DURHAM, N.C. — In his first 37 years of coaching, Jim Boeheim might have saved his tantrum for another day.
But not this year. Not the year that the Duke-Syracuse rivalry was born. Not in the year when the rules (and the conferences) changed.
The call was an easy one in Boeheim's view. Syracuse's C.J. Fair drove baseline. Duke's Rodney Hood slid in to take the charge, his feet still moving as Fair started his upward movement.
That's a block at Syracuse. That's a block in November. That's a block in February. And yes, that's even a block at Cameron.
"That's the new rule," Boeheim screamed to official Tony Greene four times, which followed a near-jacket toss, a jump stop and some other not-so-printable words.
"That was the game," Boeheim said after. "That was the game-decider right there."
Boeheim was talking about the call, but he could have said the same for his two technicals and his first-ever ejection in a game that counted in his 38 seasons as head coach.
That was the game right there.
Duke 66, Syracuse 60.
"People will remember this one for 30 years," Boeheim said, "because the old coach went out there and got a little excited."
Boeheim's tantrum took away the opportunity for his players to make a play that would have made us remember this game for another 30 years.
You could say that's a shame, but that's the wrong word. Because Boeheim's passion and how much he cared about a game in late February is no shame.
Both rounds of Duke and Syracuse were so good that they didn't need any controversy to spice them up. They both had it—Hood possibly getting fouled on his dunk in overtime at Syracuse and now the block-charge and the tirade that will go in Boeheim's biography—but what took place on the floor and the energy in both venues were worthy of putting the classic stamp on both games.
"Their celebration of basketball up there and our celebration of basketball here was phenomenal," Mike Krzyzewski said. "It's what makes our sport so good. I love the NBA to death, but this is something that they can't do.
"... That's our product. That's our product. Genuineness. Purity."
The scene inside Cameron was something that the regulars on press row said rivaled North Carolina-Duke. The desire rivaled an NCAA tournament game.
Both of these Top Five teams entered Saturday doing a little soul-searching. Top-ranked Syracuse was coming off its first loss, and an embarrassing one at that, against Boston College at home.
The fifth-ranked Blue Devils got man-handled down the stretch two days prior at North Carolina.
Coach K said that night that his team didn't have "it." They were boys. They lost to men.
The Blue Devils have won pretty all year. They knew that wouldn't be the case against the Orange and Boeheim's patented zone.
Surprisingly, the first round was all about offense. Duke nearly escaped the Carrier Dome with a win on the back of 15 three-pointers.
Boeheim made an adjustment this time around to prevent all those three-point looks. He told his guards not to collapse when Duke got the ball into the middle of the zone.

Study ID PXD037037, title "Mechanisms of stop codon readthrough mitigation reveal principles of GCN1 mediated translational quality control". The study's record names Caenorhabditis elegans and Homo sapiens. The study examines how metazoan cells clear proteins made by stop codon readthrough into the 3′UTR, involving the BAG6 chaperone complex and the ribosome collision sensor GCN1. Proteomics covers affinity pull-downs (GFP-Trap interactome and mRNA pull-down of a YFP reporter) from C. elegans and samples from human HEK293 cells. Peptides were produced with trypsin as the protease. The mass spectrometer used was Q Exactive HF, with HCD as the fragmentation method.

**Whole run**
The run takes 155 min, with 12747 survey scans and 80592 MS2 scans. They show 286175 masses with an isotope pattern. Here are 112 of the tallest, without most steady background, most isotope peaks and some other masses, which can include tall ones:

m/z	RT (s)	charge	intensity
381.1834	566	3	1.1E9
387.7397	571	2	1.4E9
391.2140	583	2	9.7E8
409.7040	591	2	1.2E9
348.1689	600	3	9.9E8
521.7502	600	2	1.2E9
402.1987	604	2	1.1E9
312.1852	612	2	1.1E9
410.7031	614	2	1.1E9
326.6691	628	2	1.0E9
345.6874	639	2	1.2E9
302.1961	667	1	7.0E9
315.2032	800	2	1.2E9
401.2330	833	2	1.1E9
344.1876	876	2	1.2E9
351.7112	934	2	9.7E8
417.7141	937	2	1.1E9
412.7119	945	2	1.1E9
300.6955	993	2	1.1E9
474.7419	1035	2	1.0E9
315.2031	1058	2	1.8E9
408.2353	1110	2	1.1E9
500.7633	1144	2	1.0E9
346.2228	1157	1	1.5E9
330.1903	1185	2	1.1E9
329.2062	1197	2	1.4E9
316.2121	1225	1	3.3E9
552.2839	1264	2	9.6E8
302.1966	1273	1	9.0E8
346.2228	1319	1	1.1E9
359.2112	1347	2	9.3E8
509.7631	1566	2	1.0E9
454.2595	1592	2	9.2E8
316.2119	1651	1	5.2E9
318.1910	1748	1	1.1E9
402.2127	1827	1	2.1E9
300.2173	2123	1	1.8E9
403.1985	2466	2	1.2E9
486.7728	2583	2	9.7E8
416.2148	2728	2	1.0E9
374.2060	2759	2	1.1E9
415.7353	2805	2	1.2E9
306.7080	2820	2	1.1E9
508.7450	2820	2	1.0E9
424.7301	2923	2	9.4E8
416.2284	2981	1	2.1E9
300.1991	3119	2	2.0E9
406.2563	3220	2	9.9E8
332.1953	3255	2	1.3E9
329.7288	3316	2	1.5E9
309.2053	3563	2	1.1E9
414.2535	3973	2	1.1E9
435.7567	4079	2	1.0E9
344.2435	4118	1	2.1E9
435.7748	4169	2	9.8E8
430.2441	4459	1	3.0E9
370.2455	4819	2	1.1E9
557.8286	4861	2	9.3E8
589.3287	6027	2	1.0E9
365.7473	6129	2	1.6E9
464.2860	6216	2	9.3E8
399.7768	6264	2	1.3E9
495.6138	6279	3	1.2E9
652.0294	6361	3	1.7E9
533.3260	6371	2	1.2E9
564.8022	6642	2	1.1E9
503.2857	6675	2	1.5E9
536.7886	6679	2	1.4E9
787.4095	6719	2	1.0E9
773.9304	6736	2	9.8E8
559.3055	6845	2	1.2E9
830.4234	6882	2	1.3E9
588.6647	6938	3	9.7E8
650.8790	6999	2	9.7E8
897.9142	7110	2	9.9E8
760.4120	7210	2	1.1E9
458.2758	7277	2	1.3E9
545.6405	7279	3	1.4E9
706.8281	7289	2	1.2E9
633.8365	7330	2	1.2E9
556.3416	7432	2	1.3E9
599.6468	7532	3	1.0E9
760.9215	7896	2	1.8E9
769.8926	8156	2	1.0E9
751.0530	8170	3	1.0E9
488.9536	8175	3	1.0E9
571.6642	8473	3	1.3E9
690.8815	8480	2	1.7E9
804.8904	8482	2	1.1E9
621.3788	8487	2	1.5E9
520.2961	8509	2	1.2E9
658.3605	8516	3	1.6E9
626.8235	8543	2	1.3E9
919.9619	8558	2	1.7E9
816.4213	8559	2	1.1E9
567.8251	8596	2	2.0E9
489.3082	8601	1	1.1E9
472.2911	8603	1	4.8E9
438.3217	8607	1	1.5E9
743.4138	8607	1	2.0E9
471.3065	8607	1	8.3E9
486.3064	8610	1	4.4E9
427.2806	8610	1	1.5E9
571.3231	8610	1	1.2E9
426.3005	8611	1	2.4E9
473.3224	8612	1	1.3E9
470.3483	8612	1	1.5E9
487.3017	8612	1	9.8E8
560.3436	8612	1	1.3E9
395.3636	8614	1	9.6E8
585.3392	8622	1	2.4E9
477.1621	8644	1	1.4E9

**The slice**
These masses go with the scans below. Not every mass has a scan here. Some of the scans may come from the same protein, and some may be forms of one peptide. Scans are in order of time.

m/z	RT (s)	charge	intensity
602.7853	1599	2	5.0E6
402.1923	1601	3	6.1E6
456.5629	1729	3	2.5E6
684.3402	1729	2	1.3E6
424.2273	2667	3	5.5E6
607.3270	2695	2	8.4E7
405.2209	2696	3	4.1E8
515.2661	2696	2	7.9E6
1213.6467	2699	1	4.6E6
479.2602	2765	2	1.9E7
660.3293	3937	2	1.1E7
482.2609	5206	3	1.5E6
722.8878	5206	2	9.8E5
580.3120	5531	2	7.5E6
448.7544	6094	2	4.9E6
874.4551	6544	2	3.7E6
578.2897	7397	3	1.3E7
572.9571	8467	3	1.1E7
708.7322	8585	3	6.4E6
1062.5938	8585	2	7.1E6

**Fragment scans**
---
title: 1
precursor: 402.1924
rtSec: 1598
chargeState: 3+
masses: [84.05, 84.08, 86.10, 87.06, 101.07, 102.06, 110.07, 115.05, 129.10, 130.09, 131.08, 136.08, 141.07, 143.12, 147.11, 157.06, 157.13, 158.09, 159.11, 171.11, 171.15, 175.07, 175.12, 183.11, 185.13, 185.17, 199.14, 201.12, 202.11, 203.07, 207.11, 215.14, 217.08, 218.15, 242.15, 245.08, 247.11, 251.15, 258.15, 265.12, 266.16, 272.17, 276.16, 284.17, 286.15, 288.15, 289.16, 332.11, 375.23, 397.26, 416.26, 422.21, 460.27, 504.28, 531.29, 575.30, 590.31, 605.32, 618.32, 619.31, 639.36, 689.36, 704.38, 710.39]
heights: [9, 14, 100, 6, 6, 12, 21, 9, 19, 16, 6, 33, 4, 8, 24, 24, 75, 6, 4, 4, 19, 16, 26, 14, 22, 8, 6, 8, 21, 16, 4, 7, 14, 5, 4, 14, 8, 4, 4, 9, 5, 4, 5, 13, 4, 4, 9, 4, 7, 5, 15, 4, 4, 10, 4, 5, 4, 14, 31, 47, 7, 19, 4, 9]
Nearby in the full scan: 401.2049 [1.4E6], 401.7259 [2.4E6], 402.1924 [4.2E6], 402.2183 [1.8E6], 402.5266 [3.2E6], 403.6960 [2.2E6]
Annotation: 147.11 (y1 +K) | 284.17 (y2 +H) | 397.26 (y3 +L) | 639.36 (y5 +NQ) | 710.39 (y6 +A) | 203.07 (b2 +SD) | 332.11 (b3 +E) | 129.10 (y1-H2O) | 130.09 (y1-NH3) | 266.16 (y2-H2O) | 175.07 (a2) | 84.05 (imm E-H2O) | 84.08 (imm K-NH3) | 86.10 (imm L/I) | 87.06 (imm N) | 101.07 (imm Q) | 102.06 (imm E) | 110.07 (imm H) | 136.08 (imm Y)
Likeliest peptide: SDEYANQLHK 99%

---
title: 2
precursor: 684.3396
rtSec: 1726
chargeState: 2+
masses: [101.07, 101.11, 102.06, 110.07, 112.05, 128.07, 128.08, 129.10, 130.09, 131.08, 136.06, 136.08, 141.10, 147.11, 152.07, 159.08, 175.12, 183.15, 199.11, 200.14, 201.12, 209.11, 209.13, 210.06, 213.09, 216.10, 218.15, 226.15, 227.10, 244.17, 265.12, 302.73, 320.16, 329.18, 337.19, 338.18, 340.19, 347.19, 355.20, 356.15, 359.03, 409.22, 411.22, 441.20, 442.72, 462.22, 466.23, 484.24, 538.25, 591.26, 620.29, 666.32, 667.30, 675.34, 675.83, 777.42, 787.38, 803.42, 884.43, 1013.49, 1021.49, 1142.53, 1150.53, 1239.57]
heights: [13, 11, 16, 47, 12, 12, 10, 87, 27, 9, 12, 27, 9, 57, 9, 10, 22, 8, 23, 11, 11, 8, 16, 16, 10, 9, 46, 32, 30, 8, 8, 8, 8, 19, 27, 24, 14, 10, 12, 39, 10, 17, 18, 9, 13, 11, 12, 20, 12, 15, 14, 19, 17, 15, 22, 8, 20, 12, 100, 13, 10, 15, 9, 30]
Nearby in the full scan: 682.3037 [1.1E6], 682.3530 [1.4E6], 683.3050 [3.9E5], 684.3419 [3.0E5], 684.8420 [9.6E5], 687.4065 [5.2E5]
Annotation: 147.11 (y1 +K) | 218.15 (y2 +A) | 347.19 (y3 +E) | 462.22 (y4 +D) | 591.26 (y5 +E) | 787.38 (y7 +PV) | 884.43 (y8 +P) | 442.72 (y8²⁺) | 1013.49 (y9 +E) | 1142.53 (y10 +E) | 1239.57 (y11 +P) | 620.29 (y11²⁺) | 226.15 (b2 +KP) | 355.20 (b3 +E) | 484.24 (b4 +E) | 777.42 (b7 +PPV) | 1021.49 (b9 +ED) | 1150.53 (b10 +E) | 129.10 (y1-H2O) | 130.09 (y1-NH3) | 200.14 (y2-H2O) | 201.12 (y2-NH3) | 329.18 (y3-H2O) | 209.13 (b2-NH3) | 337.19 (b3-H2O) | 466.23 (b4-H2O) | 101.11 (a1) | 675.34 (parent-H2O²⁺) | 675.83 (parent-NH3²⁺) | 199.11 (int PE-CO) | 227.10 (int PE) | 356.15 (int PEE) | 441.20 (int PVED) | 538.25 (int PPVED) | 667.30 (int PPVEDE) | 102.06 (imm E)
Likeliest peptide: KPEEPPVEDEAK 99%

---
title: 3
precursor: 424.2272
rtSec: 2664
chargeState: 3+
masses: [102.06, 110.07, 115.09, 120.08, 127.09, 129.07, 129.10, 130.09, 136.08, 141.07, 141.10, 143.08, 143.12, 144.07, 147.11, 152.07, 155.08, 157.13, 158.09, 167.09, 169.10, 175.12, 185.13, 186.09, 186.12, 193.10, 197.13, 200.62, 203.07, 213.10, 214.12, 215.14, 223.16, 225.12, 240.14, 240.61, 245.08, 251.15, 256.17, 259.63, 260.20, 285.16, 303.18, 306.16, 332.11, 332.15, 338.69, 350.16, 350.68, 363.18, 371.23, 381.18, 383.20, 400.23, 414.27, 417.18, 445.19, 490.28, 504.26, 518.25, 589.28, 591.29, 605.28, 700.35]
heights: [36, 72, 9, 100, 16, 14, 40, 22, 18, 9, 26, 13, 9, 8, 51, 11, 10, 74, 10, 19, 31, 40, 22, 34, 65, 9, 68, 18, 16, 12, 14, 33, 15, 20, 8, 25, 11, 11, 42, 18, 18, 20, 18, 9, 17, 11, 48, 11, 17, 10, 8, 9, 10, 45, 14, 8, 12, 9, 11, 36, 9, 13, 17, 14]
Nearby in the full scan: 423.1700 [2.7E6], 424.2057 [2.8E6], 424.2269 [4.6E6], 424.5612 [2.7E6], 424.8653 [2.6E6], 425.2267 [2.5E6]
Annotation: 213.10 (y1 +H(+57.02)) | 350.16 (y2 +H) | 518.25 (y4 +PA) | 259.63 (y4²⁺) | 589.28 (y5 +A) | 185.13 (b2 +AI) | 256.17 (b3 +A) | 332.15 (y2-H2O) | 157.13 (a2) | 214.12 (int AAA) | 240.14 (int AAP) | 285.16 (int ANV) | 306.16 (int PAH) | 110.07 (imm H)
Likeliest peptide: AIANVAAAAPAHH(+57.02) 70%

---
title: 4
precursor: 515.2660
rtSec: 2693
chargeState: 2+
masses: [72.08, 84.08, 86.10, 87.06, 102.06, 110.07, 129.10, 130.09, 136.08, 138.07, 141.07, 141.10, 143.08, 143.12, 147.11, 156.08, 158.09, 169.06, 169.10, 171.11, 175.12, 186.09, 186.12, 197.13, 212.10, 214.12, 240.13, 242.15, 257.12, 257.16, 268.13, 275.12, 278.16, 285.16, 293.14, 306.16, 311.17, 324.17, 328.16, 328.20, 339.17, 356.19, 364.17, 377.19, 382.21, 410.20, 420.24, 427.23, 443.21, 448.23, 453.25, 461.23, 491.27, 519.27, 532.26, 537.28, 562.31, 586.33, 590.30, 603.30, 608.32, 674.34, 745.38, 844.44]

Krzyzewski countered by putting Hood into the middle of the zone to attack. Hood is a natural at that spot with his feathery mid-range jumper and the ability to finish over length. He scored two baskets and had an assist during a game-changing stretch when Duke scored on six of seven possessions in the second half to take a 51-45 lead.
"It was a good thing for us, and Coach made a great adjustment on that," said Hood, who scored 13 points. "I just tried to be really aggressive in there."
Hood and Jabari Parker essentially disappeared on Thursday night when the game got tight at North Carolina, but they embraced the pressure down the stretch against Syracuse.
After turning the ball over four times in the first 14 minutes, Parker had only one turnover the rest of the game and scored 11 of his game-high 19 points after halftime.
"I thought he started out young in the game and got old real quick in the last 25 minutes," Krzyzewski said. "He was a real man the last 25 minutes."
The Orange had what could be deemed as their own manly moment. Boeheim's guys trailed by six late, and as they've done most of this season, they made the plays late to put themselves in a spot to win.
"We knew the end of the year would be hard, and that's fine," Boeheim said. "These games help you. This will help you. This is a tournament game. This will help you."
In a glass half-empty world, Syracuse has now lost two straight and Boeheim has lost his mind.
But if Fair's bucket had been good and he would have been rewarded a free throw, the story could have been Syracuse's unbelievable courage and resolve in its first trip to Cameron.
Instead, the story is a call.
And that's the only shame from the first year of this new series that we can go ahead and define as an "instant rivalry."
The good news is that I bet you can't name the opponent when Bobby Knight threw his chair. We'll never forget who Boeheim was playing when he went bananas.
We'll never forget Duke-Syracuse, Year One.
"We have a goldmine for college basketball," Krzyzewski said. "This conference has struck gold."
C.J. Moore covers college basketball for Bleacher Report. You can follow him on Twitter @CJMooreBR.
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